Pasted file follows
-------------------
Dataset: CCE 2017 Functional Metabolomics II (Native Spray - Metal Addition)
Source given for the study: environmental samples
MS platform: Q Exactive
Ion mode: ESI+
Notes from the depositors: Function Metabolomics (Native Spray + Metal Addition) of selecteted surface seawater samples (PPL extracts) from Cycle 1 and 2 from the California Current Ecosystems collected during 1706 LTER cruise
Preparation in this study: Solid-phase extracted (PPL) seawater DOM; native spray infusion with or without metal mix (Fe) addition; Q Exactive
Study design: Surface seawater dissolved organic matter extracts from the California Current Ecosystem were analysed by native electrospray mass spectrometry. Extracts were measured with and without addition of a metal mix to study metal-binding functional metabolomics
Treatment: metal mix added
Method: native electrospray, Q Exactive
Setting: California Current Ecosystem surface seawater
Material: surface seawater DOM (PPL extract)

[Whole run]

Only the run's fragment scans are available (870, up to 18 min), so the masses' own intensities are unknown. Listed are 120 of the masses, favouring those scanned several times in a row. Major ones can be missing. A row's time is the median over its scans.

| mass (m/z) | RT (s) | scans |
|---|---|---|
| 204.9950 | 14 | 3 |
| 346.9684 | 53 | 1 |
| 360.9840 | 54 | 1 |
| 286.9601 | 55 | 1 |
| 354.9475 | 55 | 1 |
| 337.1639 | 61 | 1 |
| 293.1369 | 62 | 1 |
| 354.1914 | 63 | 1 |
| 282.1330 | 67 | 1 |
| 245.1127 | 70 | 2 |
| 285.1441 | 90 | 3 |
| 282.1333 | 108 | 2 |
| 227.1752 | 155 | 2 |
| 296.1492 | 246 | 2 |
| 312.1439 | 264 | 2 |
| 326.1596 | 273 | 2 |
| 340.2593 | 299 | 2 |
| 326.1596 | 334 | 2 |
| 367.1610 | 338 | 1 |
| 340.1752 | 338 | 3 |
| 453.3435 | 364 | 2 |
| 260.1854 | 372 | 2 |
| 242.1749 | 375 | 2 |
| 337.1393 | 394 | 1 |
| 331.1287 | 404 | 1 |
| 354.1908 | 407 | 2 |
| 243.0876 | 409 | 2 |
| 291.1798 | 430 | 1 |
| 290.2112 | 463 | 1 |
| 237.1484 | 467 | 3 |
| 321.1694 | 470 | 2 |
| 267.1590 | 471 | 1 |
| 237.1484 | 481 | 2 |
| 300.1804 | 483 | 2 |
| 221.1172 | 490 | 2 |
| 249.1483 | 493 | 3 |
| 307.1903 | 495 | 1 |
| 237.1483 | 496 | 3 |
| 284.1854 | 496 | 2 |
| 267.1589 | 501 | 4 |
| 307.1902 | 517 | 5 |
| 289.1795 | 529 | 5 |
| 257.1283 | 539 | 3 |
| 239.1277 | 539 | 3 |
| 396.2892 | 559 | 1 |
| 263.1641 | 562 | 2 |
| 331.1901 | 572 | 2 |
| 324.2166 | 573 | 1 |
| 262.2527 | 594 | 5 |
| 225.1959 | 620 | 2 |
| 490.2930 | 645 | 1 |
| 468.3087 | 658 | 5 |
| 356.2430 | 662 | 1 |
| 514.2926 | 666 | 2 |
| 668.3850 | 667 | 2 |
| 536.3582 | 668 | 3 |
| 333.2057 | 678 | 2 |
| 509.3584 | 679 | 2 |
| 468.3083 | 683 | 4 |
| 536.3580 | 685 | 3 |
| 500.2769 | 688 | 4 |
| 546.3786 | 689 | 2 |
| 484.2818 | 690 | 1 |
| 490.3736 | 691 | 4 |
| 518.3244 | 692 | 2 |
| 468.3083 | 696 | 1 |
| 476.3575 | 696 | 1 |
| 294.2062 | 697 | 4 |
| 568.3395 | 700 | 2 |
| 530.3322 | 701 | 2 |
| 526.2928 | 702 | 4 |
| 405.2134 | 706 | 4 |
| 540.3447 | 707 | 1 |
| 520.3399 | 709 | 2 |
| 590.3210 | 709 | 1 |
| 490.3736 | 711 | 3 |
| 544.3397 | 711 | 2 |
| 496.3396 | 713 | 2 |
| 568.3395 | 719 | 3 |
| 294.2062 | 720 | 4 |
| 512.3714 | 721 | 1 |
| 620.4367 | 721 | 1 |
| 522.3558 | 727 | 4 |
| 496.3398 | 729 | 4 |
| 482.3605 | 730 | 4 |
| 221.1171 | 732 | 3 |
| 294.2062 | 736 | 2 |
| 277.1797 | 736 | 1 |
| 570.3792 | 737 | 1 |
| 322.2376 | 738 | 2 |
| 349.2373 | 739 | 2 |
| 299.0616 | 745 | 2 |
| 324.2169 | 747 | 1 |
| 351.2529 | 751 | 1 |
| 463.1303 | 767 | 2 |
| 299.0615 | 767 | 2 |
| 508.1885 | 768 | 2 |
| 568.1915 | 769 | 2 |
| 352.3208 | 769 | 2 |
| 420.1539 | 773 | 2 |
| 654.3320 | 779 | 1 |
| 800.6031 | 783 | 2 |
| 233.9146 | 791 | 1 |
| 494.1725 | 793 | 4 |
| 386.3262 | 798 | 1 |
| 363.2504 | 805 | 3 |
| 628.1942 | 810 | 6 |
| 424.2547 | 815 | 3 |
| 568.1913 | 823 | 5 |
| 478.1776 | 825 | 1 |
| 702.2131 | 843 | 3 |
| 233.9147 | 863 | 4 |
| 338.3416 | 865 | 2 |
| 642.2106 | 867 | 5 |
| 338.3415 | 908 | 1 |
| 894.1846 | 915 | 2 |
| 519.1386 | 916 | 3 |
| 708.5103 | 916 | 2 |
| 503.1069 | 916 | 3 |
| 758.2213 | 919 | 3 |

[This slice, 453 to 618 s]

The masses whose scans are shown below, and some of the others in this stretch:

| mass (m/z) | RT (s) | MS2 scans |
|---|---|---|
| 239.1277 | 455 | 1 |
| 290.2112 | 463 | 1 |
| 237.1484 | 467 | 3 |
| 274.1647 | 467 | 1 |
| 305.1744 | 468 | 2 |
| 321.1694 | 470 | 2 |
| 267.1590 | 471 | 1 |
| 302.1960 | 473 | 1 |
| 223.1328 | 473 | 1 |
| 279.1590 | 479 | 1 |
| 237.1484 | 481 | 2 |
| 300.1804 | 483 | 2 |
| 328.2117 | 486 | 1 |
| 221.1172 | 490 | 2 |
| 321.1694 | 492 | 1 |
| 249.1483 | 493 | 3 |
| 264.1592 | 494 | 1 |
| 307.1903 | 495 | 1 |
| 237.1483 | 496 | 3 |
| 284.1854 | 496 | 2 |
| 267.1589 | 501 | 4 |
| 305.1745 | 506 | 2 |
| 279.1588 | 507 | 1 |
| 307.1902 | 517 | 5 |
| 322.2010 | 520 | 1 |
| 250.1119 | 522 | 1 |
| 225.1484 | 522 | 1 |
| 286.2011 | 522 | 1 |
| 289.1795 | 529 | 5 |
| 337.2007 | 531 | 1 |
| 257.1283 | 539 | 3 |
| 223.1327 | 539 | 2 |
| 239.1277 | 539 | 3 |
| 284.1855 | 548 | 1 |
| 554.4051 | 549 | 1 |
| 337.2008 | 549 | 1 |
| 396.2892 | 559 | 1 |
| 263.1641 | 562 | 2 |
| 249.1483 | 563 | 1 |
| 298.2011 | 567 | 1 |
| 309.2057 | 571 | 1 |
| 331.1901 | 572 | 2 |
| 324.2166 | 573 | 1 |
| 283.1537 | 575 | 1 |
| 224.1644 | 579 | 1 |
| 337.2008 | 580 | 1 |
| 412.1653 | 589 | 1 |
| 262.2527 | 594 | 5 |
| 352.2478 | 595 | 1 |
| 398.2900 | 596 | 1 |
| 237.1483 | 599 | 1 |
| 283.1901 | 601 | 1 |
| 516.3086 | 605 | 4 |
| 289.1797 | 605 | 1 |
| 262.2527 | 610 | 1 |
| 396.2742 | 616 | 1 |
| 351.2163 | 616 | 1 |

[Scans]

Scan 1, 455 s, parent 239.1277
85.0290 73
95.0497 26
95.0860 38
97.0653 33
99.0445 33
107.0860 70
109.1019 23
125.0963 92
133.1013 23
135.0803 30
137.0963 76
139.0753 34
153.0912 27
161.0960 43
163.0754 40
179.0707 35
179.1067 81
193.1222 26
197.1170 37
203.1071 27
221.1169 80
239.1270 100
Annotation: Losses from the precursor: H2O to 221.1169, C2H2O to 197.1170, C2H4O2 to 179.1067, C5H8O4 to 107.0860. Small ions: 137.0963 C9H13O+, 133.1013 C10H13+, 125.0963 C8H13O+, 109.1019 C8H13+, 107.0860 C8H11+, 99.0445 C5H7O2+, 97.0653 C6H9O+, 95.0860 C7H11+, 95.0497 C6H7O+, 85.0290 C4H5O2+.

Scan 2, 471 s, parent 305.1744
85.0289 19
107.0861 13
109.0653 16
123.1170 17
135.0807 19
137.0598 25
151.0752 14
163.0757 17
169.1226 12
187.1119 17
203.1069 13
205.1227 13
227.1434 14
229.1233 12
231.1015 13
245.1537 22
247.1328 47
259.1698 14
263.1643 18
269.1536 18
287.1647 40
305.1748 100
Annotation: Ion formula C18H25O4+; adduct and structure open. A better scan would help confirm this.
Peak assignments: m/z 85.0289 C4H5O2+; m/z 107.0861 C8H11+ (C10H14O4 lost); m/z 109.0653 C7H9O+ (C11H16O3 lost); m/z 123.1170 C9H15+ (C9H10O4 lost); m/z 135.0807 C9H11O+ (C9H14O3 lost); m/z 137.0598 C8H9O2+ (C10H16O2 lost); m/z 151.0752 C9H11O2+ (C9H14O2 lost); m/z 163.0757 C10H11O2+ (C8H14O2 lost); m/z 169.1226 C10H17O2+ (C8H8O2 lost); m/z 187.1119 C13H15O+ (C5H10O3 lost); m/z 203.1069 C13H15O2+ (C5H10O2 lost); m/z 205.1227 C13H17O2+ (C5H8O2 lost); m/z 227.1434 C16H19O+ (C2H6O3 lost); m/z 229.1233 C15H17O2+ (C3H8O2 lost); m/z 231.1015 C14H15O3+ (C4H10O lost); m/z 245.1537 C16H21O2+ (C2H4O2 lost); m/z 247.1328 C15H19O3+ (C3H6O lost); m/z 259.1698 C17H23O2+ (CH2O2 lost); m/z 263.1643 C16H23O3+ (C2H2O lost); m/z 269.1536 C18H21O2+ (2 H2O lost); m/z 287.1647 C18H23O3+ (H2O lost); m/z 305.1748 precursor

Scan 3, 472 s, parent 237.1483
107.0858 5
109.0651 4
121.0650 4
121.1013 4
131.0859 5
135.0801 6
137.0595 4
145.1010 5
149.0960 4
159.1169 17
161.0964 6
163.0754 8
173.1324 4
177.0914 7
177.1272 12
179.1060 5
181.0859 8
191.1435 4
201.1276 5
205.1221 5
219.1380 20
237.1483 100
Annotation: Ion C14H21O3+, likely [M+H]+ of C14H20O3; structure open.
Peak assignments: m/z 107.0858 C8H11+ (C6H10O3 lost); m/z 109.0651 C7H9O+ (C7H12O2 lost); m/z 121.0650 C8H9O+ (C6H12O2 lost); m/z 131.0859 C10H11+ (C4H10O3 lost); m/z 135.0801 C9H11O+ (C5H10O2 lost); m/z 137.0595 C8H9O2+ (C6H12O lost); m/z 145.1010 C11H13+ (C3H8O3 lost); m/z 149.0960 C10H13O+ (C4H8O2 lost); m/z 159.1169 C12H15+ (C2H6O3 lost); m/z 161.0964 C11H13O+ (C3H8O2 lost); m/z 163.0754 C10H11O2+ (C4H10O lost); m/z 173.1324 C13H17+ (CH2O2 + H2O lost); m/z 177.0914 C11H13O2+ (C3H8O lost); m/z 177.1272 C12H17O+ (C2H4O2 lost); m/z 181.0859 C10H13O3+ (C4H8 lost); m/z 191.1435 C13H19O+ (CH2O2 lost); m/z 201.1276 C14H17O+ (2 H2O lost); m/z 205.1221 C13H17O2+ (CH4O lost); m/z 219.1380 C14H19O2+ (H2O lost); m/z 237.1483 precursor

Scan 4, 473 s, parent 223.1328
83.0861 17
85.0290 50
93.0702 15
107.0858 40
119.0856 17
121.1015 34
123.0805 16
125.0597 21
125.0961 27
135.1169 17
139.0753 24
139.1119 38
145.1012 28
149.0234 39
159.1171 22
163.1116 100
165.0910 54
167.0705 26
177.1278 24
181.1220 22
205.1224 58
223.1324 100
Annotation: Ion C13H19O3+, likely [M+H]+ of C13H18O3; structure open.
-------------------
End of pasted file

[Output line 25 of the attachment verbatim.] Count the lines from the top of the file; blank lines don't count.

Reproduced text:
| 245.1127 | 70 | 2 |